✍ All sorts of new and exciting things coming up for the cast of L to the Third so stay tuned!

Wednesday, April 29, 2009

Doh!

Turns out Captain Husband may have gotten my hopes up just a little bit when he said he could be home as early as Thursday...as of right now, the earliest he can be home will be Saturday afternoon. He's still stuck over in the sandbox, holed up in a giant tent with about forty other dudes, waiting for a seat to open up on one of the planes. Unfortunately for him, the military assigns seats by rank, working from the lowest to the highest. Oh well, I guess it just gives me a few more days to prepare!

Tuesday, April 28, 2009

Holy crap

Late last night, Captain Husband called with some awesome and totally unexpected news; it turns out he will be back a bit earlier then he had originally planned and could possibly be here by Thursday afternoon. As in TWO DAYS FROM NOW. Um, can you tell that I'm excited? It's seriously taking all of my will power to sit still and concentrate at work. CH coming home is a bit like Christmas, my birthday, and a 1/2 off everything sale at my favorite bookstore all rolled into one.

Speaking of bookstores, I was killing some time last Friday and stumbled across this book. I devoured it in one evening; I can not stress enough just how much I enjoyed it, especially since the details surrounding my military marriage and the author's are pretty darn similar (ok, I was never a stripper, but my mom once told my grandmother that I was during Thanksgiving dinner a few years back, but that doesn't really count). Also, I have been starving for a book that deals with the various ins and outs of being a modern-day war bride--believe me when I say books like this one are few and far between. Now if I can only figure out how to get Operation Bombshell to Fort Belvoir...

Monday, April 20, 2009

7 out of 9

Shown here modeling the latest in kitty couture.

Apparently in a past life I was a professional kicker of cats or something along those lines, because that's the only explanation I can come up with regarding my spate of terrible cat issues recently. The latest chapter in my book of cat woes is quite the doozy, but fortunately there appears to be a happy ending. Part of my job entails working at the various antique shows that the gallery where I work participates in; now that Tricia is a diabetic, I couldn't just set up her timer feeders and leave her to her own devices like I have in the past when I've gone out of town. So I decided to employ a pet sitter, mostly to keep Trish comfortable and happy in her own home rather than boarding her at the veterinarian's (and believe me, this cat can hold a grudge).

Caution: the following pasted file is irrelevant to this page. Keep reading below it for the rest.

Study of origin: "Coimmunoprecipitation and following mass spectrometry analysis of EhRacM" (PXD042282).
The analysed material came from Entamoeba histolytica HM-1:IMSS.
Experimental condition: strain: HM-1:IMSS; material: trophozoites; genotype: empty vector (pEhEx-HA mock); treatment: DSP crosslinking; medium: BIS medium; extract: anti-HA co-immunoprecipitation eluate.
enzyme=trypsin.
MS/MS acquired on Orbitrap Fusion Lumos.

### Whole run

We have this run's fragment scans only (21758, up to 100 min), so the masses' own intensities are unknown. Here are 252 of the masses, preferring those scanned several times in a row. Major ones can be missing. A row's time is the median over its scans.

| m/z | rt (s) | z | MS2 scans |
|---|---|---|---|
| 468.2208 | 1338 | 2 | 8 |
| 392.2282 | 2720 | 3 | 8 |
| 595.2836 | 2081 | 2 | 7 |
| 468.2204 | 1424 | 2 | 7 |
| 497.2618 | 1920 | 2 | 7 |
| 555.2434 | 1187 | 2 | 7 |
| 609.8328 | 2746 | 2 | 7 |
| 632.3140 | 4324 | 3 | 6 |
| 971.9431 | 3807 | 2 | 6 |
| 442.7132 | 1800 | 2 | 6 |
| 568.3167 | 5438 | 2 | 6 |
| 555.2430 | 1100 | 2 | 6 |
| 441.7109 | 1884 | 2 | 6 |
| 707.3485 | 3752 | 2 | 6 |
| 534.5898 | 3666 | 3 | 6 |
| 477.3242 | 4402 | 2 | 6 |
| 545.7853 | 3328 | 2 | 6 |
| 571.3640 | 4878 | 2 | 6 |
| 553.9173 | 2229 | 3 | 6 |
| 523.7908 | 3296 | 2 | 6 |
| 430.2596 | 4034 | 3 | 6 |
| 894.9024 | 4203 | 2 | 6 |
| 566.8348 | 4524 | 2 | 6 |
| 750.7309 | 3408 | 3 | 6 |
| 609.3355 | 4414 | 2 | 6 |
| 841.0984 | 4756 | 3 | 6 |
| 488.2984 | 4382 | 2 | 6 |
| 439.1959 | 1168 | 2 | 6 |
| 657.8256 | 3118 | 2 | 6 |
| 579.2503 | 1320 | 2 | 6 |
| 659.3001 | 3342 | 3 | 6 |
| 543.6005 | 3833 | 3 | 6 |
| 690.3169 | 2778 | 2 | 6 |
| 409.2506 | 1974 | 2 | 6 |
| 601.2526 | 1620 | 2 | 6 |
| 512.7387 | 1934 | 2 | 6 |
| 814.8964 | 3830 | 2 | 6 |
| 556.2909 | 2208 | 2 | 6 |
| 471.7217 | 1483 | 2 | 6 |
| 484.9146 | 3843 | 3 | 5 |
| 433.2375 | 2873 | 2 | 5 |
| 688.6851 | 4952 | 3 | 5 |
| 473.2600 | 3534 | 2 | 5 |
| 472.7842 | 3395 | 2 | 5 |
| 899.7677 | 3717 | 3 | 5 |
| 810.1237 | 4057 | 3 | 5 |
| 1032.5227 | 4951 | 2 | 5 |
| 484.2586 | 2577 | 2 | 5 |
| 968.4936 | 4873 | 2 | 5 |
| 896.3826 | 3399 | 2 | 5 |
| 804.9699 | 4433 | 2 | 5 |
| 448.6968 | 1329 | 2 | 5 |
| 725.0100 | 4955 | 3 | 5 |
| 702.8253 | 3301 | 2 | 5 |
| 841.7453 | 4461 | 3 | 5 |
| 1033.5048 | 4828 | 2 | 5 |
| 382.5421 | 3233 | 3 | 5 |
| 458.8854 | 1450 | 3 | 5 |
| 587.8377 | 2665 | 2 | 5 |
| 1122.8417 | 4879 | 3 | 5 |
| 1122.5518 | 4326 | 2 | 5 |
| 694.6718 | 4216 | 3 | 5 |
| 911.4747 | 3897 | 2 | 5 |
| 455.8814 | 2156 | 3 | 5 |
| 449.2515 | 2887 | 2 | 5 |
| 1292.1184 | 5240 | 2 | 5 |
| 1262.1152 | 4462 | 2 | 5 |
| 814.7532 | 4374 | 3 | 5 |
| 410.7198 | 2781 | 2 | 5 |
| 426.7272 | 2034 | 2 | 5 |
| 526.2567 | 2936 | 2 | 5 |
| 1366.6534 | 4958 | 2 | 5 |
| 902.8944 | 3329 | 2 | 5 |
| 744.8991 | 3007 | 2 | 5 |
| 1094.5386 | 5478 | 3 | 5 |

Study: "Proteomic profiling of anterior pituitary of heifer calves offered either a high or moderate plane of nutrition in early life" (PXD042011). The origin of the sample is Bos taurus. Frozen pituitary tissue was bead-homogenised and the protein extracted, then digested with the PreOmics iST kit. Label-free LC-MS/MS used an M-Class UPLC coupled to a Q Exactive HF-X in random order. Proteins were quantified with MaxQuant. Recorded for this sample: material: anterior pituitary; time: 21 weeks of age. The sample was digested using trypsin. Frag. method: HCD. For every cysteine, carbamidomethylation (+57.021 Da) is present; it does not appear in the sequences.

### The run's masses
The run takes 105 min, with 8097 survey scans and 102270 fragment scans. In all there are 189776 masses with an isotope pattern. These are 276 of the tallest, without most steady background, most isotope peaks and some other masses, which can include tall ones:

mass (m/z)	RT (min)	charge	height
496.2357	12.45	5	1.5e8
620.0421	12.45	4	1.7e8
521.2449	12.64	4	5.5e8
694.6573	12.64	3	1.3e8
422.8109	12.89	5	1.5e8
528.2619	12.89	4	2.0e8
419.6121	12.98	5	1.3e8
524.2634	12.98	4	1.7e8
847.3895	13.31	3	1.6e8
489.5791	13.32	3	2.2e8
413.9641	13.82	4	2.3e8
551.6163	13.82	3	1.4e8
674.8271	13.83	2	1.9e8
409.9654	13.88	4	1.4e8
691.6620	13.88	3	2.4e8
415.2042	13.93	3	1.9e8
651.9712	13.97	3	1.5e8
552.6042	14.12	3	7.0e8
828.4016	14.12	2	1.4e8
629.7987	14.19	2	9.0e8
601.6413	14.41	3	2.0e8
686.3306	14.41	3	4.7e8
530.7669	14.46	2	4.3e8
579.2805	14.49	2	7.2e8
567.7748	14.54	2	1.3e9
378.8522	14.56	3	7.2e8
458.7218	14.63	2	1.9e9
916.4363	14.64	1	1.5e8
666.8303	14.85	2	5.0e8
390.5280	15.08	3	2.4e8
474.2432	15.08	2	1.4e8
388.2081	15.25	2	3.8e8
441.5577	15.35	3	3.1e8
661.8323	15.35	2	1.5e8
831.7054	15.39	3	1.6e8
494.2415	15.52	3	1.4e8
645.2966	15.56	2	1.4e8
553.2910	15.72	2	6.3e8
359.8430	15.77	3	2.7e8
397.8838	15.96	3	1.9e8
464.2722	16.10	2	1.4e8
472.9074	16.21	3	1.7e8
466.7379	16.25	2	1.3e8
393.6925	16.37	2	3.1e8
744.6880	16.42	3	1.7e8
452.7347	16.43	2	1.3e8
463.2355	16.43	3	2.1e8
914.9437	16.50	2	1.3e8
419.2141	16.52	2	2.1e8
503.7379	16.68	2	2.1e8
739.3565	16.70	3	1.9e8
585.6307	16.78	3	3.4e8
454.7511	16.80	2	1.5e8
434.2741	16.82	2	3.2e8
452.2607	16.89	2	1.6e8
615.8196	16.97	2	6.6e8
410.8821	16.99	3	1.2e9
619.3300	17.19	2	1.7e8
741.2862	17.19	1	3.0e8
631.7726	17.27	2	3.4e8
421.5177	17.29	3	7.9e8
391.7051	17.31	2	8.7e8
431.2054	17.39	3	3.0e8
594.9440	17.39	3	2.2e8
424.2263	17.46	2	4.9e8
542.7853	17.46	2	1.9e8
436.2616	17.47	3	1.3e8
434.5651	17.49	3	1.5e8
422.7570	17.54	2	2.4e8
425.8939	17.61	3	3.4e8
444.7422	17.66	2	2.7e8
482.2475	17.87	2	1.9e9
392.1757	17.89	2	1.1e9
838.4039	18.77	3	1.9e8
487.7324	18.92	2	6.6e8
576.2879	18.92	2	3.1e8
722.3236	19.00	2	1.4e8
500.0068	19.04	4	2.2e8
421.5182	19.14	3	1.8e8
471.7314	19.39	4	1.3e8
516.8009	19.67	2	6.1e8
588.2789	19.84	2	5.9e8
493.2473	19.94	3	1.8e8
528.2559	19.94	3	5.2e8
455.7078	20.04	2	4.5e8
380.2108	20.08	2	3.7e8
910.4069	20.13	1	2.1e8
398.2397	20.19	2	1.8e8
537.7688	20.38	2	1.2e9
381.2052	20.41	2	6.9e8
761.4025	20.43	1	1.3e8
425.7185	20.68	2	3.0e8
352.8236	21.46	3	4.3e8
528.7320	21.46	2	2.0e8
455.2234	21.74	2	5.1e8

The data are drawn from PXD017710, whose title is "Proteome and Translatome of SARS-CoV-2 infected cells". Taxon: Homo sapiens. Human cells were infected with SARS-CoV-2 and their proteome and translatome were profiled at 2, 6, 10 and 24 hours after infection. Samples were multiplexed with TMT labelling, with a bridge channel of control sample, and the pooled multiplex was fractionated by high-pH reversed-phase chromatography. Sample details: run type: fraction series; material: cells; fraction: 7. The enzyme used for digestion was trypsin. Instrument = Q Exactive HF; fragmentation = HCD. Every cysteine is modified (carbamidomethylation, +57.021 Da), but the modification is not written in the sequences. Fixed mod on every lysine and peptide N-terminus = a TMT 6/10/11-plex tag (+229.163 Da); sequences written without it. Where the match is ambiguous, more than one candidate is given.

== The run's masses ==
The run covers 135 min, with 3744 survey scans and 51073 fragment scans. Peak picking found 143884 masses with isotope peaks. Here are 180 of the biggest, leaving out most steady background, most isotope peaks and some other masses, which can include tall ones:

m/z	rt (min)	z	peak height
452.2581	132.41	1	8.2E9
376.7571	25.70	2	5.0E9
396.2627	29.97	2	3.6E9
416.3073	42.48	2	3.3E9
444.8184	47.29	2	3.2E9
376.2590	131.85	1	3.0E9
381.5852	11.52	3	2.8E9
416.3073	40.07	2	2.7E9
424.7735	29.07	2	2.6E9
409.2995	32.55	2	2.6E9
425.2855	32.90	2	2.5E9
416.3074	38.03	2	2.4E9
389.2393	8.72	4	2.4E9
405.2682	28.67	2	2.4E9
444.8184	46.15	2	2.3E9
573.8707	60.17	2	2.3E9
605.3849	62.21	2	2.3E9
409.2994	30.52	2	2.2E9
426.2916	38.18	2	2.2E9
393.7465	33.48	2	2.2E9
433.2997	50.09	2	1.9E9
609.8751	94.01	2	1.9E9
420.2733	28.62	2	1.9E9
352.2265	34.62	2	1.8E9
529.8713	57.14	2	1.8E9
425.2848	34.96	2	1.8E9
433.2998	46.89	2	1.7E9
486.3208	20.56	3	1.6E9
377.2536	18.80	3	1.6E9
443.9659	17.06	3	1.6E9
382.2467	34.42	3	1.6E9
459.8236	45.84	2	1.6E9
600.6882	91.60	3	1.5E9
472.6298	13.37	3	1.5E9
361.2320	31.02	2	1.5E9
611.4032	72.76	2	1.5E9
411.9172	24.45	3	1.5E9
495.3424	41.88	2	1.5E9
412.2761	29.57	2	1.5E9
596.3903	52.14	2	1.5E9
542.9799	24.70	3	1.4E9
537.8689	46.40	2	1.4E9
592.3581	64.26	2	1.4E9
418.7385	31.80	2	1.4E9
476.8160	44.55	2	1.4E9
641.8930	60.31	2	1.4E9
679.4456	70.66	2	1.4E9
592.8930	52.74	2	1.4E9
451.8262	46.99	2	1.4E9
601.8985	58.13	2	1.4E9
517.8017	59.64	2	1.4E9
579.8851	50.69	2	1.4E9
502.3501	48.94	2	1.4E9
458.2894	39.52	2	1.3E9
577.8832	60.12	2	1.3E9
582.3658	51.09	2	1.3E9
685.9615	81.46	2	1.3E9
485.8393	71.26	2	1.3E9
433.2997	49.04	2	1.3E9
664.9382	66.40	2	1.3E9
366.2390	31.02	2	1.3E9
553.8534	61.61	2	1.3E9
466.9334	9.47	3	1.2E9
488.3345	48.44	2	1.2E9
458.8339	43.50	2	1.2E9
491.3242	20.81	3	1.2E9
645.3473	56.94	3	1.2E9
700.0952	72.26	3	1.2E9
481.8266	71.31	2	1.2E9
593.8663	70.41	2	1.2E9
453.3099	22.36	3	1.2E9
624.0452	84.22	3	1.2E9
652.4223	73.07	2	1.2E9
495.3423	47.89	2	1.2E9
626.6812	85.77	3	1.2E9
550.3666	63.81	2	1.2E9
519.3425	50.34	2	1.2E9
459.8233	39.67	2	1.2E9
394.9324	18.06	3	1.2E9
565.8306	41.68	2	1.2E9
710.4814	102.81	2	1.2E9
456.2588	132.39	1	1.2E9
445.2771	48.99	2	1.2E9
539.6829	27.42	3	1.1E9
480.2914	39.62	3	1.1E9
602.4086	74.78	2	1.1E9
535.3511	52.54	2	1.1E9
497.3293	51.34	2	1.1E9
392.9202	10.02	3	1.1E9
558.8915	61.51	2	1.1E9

Well, long story short, Trish got a hefty overdose of insulin...twice in as many days. She's supposed to get 1 1/2 units twice a day, but due to confusion on my part and the cat sitter's, Trish wound up on the receiving end of 1 1/2 syringes full of insulin; and fyi, a syringe holds 20 units. Do the math and, well, that's quite the overdose. On Thursday evening, when the sitter went over to check on Trish for the second time that day, she found Trish hiding under the sideboard in the dining room, passed out and twitching, and immediately called me. Once I heard how much insulin Trish had received and her symptoms, I knew at once that she was in hypoglycemic shock and possibly on her way into a coma. I told the pet sitter to rush Trish to my vet's and that they would know what to do. About an hour later, I get another phone call, this time telling me that due to the nature of Trish's situation, she would have to be transferred to a 24 hour emergency animal hospital where they could monitor her blood glucose levels through the night, something that my vet's office is not equipped to do.

Ok, I know I promised to make it short, so I'll sum up: Trish wound up spending two and a half days in the hospital until she stabilized enough to be transferred back to my vet's to be boarded for the remainder of my time out of town. Remarkably, she seems to have made a full recovery and shows no signs of neurological injury, or as my vet put it, no drain bamage at all. Apparently, Dr. Neff was pretty astounded that Trish has survived the ordeal unscathed, as he's seen many other cats receive much smaller overdoses of insulin and not make it. He does feel that she's probably down to seven out of nine lives after this incident, though. I'll take seven over zero any day!